To our knowledge, this is the first application of LASSO Cox regression with cross-validation to produce a gastrointestinal cancer-specific nomogram to predict the probability of survival at 30 days and 60 days in home hospice care patients in China. Our nomogram may be a useful non-lab clinical tool that needs prospective multicenter validation as well as testing with Chinese clinicians in charge of hospice patients with gastrointestinal cancers to assess acceptability and usability.
Availability of data and materials
The datasets used and analysed during the current study are available from the corresponding author on reasonable request.
Least absolute shrinkage and selection operator
Area under receiver operating characteristic curve
Receiver operating characteristic
Karnofsky Performance Scale
Numeric rating scale
Palliative Performance Scale
Palliative Prognostic Index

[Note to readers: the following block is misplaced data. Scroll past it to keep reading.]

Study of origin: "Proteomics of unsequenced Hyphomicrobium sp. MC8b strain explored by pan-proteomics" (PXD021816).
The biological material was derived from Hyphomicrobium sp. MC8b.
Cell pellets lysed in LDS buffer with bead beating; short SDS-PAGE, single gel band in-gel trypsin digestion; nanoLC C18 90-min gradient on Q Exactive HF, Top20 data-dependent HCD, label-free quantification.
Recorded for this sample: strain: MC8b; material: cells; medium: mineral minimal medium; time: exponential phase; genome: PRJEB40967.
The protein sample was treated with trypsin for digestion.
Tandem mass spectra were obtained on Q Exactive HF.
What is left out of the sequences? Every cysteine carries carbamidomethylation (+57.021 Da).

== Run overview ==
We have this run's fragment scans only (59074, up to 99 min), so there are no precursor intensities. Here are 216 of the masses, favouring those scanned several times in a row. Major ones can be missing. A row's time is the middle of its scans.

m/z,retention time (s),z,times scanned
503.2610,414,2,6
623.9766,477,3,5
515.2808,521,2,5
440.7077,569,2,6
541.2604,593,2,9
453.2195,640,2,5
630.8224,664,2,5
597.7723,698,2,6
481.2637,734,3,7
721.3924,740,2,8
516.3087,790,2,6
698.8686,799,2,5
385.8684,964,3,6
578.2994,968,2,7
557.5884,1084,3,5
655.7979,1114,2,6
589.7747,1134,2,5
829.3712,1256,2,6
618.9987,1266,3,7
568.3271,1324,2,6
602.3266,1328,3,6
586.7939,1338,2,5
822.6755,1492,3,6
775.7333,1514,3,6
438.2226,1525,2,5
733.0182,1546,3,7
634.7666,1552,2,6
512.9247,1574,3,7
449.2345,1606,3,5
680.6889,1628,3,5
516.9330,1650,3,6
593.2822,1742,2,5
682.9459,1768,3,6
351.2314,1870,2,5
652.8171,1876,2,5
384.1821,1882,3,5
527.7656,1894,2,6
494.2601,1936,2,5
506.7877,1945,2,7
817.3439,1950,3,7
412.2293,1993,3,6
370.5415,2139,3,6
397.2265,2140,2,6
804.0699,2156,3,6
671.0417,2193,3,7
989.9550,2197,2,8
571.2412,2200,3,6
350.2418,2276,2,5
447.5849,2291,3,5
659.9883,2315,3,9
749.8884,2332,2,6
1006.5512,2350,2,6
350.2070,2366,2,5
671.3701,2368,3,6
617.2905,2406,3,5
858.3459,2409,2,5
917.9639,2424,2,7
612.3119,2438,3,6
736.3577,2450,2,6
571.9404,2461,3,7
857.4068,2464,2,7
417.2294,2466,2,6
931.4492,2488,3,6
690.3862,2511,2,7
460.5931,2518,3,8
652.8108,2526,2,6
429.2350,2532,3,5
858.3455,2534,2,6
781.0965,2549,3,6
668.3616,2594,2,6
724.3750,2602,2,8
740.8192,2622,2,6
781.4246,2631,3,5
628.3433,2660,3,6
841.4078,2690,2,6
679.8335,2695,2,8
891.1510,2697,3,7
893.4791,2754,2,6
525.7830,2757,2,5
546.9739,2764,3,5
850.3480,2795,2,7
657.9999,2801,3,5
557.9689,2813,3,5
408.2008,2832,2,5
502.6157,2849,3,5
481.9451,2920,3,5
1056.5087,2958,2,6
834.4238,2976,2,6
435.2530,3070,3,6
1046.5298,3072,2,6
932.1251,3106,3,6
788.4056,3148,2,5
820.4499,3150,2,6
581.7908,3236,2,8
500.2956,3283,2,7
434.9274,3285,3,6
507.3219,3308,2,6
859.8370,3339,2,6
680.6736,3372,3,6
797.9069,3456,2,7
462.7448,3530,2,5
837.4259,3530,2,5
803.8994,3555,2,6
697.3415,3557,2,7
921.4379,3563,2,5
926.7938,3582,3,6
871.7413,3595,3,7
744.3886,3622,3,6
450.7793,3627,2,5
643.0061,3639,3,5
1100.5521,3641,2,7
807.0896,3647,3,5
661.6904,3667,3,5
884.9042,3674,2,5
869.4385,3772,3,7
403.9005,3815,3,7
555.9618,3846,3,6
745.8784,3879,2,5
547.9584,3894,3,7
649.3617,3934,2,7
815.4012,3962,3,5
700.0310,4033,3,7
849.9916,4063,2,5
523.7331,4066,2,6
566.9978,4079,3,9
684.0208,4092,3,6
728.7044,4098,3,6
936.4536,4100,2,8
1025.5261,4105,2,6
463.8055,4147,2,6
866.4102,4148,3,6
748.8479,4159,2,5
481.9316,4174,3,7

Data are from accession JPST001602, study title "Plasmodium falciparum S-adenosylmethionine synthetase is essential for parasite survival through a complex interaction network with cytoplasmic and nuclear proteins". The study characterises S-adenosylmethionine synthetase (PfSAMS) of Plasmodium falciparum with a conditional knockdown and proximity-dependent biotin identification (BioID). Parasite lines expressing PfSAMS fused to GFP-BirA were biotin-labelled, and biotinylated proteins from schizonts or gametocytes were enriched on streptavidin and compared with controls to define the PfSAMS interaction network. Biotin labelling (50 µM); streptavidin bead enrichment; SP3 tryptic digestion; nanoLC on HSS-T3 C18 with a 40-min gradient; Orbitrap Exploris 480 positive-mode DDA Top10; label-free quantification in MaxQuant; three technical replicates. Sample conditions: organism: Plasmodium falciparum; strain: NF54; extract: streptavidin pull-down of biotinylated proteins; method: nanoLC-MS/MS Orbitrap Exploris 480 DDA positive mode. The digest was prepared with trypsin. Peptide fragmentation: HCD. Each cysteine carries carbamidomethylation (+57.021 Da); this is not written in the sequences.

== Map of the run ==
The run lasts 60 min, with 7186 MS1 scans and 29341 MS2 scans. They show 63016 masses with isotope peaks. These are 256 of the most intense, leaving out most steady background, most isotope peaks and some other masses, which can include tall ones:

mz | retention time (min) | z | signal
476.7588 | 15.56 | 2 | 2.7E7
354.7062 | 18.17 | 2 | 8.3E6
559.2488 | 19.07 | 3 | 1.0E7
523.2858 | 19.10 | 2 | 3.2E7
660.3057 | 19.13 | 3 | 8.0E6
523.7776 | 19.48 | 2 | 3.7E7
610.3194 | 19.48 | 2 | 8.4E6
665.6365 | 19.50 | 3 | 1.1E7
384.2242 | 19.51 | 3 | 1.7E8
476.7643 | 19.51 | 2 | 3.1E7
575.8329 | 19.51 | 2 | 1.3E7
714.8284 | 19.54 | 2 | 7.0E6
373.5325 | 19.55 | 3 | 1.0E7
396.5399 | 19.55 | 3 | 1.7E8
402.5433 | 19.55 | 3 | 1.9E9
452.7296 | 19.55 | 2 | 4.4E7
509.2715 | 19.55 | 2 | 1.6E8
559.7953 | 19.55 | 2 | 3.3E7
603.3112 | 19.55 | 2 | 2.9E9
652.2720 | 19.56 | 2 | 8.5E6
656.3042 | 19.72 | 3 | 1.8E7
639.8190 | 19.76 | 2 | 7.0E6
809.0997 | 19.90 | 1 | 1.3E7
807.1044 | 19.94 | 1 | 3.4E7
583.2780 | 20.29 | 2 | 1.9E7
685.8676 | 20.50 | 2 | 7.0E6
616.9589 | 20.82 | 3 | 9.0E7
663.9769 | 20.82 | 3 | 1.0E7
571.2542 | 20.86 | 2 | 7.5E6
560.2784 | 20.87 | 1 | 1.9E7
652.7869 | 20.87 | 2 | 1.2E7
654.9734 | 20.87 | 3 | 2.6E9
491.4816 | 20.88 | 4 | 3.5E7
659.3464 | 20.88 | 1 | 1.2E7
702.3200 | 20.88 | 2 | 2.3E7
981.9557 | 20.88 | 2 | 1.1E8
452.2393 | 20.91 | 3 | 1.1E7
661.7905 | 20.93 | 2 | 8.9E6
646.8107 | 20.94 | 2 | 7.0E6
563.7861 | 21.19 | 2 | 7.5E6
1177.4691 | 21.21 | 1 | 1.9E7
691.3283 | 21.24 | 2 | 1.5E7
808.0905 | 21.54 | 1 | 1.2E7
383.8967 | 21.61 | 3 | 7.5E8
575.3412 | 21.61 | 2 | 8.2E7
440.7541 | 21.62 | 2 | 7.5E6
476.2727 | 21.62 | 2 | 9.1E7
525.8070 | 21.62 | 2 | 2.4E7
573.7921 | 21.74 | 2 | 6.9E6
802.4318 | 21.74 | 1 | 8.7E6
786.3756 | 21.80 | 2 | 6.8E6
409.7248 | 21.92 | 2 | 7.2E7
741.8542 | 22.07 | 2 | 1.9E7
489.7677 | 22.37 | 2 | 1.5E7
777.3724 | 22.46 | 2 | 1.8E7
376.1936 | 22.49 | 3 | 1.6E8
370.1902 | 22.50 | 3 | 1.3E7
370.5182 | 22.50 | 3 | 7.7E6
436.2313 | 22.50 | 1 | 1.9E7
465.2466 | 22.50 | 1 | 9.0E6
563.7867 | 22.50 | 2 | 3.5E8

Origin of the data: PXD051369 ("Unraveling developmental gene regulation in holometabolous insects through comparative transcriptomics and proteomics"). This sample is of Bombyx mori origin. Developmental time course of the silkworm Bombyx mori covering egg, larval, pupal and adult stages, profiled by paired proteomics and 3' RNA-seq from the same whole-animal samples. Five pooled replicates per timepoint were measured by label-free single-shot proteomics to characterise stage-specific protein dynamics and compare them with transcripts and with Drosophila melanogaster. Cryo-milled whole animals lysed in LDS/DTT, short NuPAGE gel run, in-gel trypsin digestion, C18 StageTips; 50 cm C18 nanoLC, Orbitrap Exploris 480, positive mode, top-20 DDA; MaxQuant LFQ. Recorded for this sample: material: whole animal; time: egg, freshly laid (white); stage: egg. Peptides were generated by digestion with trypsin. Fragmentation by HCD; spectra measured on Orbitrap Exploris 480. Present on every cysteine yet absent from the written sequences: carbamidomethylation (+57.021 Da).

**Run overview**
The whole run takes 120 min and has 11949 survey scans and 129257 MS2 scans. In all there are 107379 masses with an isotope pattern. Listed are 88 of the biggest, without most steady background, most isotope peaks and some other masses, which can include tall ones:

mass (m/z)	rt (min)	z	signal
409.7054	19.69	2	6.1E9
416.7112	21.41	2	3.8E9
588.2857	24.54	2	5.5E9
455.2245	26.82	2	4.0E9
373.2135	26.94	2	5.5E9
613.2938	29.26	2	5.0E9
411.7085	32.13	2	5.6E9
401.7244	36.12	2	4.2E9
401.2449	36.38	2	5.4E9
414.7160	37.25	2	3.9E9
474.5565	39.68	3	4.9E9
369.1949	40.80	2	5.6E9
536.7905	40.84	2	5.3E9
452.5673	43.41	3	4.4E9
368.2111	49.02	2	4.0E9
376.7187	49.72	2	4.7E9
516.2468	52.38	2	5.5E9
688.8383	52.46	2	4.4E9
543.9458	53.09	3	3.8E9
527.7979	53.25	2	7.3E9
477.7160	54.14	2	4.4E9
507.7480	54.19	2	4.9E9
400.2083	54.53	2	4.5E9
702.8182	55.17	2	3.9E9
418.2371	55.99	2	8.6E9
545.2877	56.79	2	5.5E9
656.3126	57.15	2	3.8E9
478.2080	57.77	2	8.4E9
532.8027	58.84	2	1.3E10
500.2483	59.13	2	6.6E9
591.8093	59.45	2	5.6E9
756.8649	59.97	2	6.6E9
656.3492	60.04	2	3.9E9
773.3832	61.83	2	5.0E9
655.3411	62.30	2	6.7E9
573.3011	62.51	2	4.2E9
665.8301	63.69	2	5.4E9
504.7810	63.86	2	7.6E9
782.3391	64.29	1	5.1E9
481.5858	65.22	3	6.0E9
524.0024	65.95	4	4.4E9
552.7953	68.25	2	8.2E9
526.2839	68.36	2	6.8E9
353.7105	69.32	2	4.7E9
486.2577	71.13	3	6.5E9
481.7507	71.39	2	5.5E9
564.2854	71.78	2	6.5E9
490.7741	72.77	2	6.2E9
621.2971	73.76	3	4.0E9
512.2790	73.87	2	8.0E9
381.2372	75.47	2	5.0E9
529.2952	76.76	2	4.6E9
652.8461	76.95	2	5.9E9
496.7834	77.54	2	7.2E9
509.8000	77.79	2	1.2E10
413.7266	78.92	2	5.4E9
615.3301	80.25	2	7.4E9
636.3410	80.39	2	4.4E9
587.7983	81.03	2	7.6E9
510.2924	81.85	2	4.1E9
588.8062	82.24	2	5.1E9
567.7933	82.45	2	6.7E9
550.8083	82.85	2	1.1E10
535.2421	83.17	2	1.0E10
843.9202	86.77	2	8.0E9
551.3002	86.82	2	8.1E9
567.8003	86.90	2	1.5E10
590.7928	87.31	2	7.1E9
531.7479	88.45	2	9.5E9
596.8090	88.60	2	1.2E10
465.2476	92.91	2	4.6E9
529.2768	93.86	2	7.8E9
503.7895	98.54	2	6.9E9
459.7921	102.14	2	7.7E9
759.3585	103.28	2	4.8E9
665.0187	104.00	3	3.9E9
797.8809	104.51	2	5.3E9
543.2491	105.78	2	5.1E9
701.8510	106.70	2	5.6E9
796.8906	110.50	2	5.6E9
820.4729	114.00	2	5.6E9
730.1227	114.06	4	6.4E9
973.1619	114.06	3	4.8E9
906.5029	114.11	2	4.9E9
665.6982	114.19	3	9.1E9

Modified Glasgow Prognostic Score
Prognosis in Palliative Care Study
Chinese Prognostic Scale
Feng RM, Zong YN, Cao SM, Xu RH. Current cancer situation in China: good or bad news from the 2018 global Cancer statistics? Cancer Commun (Lond). 2019;39(1):22.
Bray F, Ferlay J, Soerjomataram I, Siegel RL, Torre LA, Jemal A. Global cancer statistics 2018: GLOBOCAN estimates of incidence and mortality worldwide for 36 cancers in 185 countries. CA-Cancer J Clin. 2018;68(6):394–424.
Luo C, Cen S, Ding G, Wu W. Mucinous colorectal adenocarcinoma: clinical pathology and treatment options. Cancer Commun (Lond). 2019;39(1):13.
den Daas N. Estimating length of survival in end-stage cancer: a review of the literature. J Pain Symptom Manag. 1995;10:548–55.
Lund S, Stone P. Predicting survival in advanced cancer patients. Eur J Palliat Care. 2013;20:58–61.
Lunney JR, Lynn J, Foley DJ, Lipson S, Guralnik JM. Patterns of functional decline at the end of life. JAMA-J Am Med Assoc. 2003;289:2387–92.
Viganò A, Dorgan M, Bruera E, Suarez-Almazor ME. The relative accuracy of the clinical estimation of the duration of life for patients with end of life cancer. Cancer. 1999;86:170–6.